Symptoms can mimic those of COVID-19
MAYWOOD, IL –Ragweed levels are beginning to rise, says Rachna Shah, MD, an allergist who oversees the Loyola Medicine Daily Allergy Count. And as some allergy symptoms mirror those of COVID-19, seasonal allergy sufferers should be especially vigilant when adhering to treatment plans and precautions.
“A rise in ragweed tends to mark the informal start of the fall allergy season, which typically begins in mid-August,” says Dr. Shah. The symptoms of seasonal allergies include itchy eyes, itchy nose, sneezing, runny nose, nasal congestion, headaches, ear itching or popping, post-nasal drip and throat irritation. In addition to ragweed, fall allergens include pollen, mold and grass.
“With COVID-19 in the mix and some of the symptoms overlapping (including congestion, runny nose, headaches and throat irritation), it’s especially important this year to have your preventive allergy treatment plan in place,” says Dr. Shah, who explains the differences between allergy and COVID-19 symptoms in a recent Loyola Medicine video.
“Often, when people are feeling well, they will become more lax about following their treatment plans,” says Dr. Shah. For chronic allergy suffers, seasonal treatment protocols—prescriptions, over-the-counter allergy medications and/or steroid nasal sprays—should begin as soon as possible, “as they may take a week or more to kick in.”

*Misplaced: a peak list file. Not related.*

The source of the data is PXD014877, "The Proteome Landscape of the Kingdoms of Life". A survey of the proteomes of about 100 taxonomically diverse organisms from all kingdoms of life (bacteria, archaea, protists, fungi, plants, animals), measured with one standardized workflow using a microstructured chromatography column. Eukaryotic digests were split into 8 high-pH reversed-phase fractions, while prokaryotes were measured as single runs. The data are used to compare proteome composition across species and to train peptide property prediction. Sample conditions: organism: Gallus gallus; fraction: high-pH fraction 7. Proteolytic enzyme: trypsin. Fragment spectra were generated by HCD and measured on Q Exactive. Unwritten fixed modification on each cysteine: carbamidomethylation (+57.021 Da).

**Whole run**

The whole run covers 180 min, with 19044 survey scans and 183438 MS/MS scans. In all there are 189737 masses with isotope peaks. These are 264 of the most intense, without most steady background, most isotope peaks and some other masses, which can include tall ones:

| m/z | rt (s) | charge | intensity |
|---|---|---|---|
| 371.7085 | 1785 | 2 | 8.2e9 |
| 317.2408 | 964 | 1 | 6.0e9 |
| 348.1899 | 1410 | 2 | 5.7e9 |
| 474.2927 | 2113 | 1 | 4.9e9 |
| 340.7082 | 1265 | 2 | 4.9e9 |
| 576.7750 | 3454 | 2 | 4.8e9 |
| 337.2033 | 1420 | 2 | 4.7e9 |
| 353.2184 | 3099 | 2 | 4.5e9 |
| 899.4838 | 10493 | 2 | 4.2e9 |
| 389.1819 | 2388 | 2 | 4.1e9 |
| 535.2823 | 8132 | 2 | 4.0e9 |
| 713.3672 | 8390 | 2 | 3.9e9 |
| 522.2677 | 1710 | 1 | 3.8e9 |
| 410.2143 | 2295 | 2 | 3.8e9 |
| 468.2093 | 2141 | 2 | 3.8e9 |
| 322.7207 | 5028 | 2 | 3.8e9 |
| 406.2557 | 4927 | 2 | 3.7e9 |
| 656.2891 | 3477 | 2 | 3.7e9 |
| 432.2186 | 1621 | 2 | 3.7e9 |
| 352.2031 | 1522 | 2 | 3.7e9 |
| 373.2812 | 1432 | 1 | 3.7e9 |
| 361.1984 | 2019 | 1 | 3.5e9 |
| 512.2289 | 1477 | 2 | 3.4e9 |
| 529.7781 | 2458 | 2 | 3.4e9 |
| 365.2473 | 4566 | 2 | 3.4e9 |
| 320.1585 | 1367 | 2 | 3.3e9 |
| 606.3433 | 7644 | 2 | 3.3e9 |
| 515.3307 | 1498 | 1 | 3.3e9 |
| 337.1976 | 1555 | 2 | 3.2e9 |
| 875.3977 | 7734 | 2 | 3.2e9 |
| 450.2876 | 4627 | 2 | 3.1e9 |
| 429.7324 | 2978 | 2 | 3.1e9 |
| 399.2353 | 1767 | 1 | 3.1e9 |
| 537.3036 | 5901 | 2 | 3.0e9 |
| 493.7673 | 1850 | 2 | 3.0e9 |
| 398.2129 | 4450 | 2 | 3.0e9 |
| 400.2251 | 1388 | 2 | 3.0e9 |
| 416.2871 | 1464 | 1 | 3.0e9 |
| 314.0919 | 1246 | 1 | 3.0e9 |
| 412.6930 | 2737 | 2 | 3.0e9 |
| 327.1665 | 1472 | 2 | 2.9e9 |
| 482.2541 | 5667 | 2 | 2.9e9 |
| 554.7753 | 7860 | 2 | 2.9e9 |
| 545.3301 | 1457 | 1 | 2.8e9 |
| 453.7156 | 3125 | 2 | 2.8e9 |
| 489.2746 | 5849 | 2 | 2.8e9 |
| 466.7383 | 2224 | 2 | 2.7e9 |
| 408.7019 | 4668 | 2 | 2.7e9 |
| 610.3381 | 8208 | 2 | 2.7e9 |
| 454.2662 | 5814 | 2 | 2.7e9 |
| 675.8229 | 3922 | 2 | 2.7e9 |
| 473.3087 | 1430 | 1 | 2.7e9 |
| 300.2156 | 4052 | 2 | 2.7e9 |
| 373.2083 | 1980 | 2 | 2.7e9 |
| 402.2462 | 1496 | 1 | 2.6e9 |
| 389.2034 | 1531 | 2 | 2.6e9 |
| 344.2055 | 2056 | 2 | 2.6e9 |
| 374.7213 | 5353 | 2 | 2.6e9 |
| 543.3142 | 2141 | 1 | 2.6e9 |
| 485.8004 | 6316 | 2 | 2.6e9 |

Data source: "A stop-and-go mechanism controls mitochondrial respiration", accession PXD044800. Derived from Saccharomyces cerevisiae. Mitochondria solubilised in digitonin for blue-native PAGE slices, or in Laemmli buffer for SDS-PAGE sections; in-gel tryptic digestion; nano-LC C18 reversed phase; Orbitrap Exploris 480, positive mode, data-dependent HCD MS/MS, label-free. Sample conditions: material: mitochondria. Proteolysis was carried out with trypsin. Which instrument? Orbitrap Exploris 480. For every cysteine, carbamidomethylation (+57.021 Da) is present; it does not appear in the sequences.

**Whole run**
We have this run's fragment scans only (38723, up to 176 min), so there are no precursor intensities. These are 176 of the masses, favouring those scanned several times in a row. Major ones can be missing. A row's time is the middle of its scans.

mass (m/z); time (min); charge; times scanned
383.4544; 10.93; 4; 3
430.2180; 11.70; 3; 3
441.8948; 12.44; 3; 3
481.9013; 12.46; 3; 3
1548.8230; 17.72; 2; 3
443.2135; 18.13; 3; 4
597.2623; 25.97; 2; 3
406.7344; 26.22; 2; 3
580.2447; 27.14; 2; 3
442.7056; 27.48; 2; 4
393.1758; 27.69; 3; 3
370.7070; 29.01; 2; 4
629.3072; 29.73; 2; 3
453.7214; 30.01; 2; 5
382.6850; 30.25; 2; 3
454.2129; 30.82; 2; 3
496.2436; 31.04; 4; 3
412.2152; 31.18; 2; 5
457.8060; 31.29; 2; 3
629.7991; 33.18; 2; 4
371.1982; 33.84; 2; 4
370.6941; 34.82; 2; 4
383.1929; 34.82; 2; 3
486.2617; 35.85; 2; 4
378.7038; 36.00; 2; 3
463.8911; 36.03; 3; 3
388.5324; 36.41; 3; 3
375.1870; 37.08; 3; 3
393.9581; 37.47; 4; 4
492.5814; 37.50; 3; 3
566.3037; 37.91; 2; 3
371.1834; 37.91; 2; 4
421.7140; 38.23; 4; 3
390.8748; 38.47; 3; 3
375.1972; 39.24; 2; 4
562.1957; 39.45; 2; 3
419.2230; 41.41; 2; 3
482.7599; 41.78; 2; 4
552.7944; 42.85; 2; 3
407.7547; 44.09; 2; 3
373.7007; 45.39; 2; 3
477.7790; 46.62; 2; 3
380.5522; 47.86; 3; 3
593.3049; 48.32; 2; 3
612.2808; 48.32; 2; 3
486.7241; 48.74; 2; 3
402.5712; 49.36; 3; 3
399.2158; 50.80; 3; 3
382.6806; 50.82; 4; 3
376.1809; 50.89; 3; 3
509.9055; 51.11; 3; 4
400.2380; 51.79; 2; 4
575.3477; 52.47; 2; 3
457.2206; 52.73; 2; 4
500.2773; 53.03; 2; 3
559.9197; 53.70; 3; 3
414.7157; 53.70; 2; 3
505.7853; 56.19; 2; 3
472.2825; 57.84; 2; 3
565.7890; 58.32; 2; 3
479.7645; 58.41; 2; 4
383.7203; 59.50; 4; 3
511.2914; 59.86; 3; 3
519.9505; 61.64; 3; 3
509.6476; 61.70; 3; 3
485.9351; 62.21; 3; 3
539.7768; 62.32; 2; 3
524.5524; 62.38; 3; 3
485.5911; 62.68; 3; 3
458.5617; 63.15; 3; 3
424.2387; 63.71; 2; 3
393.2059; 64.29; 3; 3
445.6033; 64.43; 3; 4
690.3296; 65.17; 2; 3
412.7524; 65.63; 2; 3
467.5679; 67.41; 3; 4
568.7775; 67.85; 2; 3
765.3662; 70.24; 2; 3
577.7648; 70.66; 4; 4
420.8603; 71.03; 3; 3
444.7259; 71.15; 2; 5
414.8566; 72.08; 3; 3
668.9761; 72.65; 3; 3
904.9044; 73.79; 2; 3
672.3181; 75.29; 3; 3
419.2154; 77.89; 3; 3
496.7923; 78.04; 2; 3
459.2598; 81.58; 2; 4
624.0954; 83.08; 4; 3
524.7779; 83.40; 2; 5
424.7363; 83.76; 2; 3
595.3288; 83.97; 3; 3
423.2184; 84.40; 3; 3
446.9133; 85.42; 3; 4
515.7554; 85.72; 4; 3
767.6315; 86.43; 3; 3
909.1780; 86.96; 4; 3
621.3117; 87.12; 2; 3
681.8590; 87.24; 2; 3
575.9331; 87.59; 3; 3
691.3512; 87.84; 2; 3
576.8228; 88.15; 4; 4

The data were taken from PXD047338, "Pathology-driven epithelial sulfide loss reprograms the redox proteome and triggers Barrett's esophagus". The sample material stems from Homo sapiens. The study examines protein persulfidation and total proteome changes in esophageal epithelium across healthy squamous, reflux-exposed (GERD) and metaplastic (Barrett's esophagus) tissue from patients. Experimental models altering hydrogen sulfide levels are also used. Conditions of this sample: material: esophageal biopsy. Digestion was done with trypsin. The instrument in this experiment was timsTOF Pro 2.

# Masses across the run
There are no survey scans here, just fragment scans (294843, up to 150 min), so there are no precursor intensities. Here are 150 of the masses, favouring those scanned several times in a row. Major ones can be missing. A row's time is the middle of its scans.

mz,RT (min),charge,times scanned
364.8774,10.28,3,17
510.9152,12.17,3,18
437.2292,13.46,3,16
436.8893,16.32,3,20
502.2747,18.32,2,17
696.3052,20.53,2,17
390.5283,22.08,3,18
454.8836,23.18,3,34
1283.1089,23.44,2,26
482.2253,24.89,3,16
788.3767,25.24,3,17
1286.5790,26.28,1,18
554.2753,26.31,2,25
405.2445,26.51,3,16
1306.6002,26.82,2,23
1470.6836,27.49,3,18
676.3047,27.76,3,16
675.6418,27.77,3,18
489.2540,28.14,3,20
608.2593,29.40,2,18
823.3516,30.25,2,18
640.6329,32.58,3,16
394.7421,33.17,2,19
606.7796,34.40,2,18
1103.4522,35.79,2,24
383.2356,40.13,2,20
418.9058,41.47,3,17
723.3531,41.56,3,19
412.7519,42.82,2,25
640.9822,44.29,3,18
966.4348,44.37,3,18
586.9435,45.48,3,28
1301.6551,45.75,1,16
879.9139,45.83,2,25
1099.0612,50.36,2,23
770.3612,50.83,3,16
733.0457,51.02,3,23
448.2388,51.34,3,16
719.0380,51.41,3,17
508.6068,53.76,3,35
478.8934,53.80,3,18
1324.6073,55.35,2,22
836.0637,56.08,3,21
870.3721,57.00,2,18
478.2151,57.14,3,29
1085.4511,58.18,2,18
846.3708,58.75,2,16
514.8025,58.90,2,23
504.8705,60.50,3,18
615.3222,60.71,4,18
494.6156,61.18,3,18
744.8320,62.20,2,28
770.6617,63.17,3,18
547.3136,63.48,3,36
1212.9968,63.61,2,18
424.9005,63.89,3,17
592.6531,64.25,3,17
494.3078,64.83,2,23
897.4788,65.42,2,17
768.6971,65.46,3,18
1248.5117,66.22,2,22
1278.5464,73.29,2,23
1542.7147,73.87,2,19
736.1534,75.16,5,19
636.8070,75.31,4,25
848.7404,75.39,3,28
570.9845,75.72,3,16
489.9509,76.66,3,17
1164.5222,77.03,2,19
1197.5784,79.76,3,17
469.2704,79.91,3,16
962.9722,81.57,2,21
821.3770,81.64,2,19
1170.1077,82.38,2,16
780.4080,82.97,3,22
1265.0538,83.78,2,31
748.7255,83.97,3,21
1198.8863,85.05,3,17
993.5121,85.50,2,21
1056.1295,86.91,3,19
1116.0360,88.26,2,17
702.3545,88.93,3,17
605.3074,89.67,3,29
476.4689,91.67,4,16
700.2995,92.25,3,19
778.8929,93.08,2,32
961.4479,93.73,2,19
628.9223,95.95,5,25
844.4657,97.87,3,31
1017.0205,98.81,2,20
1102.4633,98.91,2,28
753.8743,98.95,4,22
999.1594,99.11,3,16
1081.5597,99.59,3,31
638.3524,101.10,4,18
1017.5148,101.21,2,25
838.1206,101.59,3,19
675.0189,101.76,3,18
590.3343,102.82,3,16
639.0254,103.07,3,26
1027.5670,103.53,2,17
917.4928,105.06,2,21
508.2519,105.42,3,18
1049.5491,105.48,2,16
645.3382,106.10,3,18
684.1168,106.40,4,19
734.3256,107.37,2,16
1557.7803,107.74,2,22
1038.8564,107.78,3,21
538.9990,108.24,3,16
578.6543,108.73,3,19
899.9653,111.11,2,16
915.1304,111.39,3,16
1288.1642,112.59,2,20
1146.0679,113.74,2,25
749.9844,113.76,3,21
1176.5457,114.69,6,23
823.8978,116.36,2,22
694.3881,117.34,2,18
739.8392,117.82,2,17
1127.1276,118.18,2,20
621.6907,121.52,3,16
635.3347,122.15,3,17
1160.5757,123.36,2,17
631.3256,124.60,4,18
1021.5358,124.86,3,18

In addition, “as allergy symptoms can worsen asthma, causing breathing difficulties, it’s important that you have all of your asthma tools,” says Dr. Shah. “Make sure that your inhaler is up-to-date, not expired, that you have additional inhalers and refills on hand, and that you are taking preventive measures.”
Preventative measures can include modifying activities on days when allergen levels are particularly high.
“Pollen counts are highest in the beginning of the day – from dawn until 10 am,” said Dr. Shah. “Shifting activities to later in the day can help a lot.”
In addition, keeping windows closed on high allergy days, and/or rinsing off or changing clothes after being outside, can help.
To stay on top of what allergens are highest each day, visit the Loyola Medicine Daily Allergy Count web page (loyolamedicine.org/allergy-count), and/or follow the Loyola Daily Allergy Count Twitter page (twitter.com/LoyolaAllergy).
“Patients who are still suffering from allergy symptoms after adhering to their treatment protocols, taking preventive measures and/or modifying daily activities, should be evaluated by a physician,” says Dr. Shah.
To schedule an appointment with a Loyola Medicine allergist, visit loyolamedicine.org or call 888-584-7888.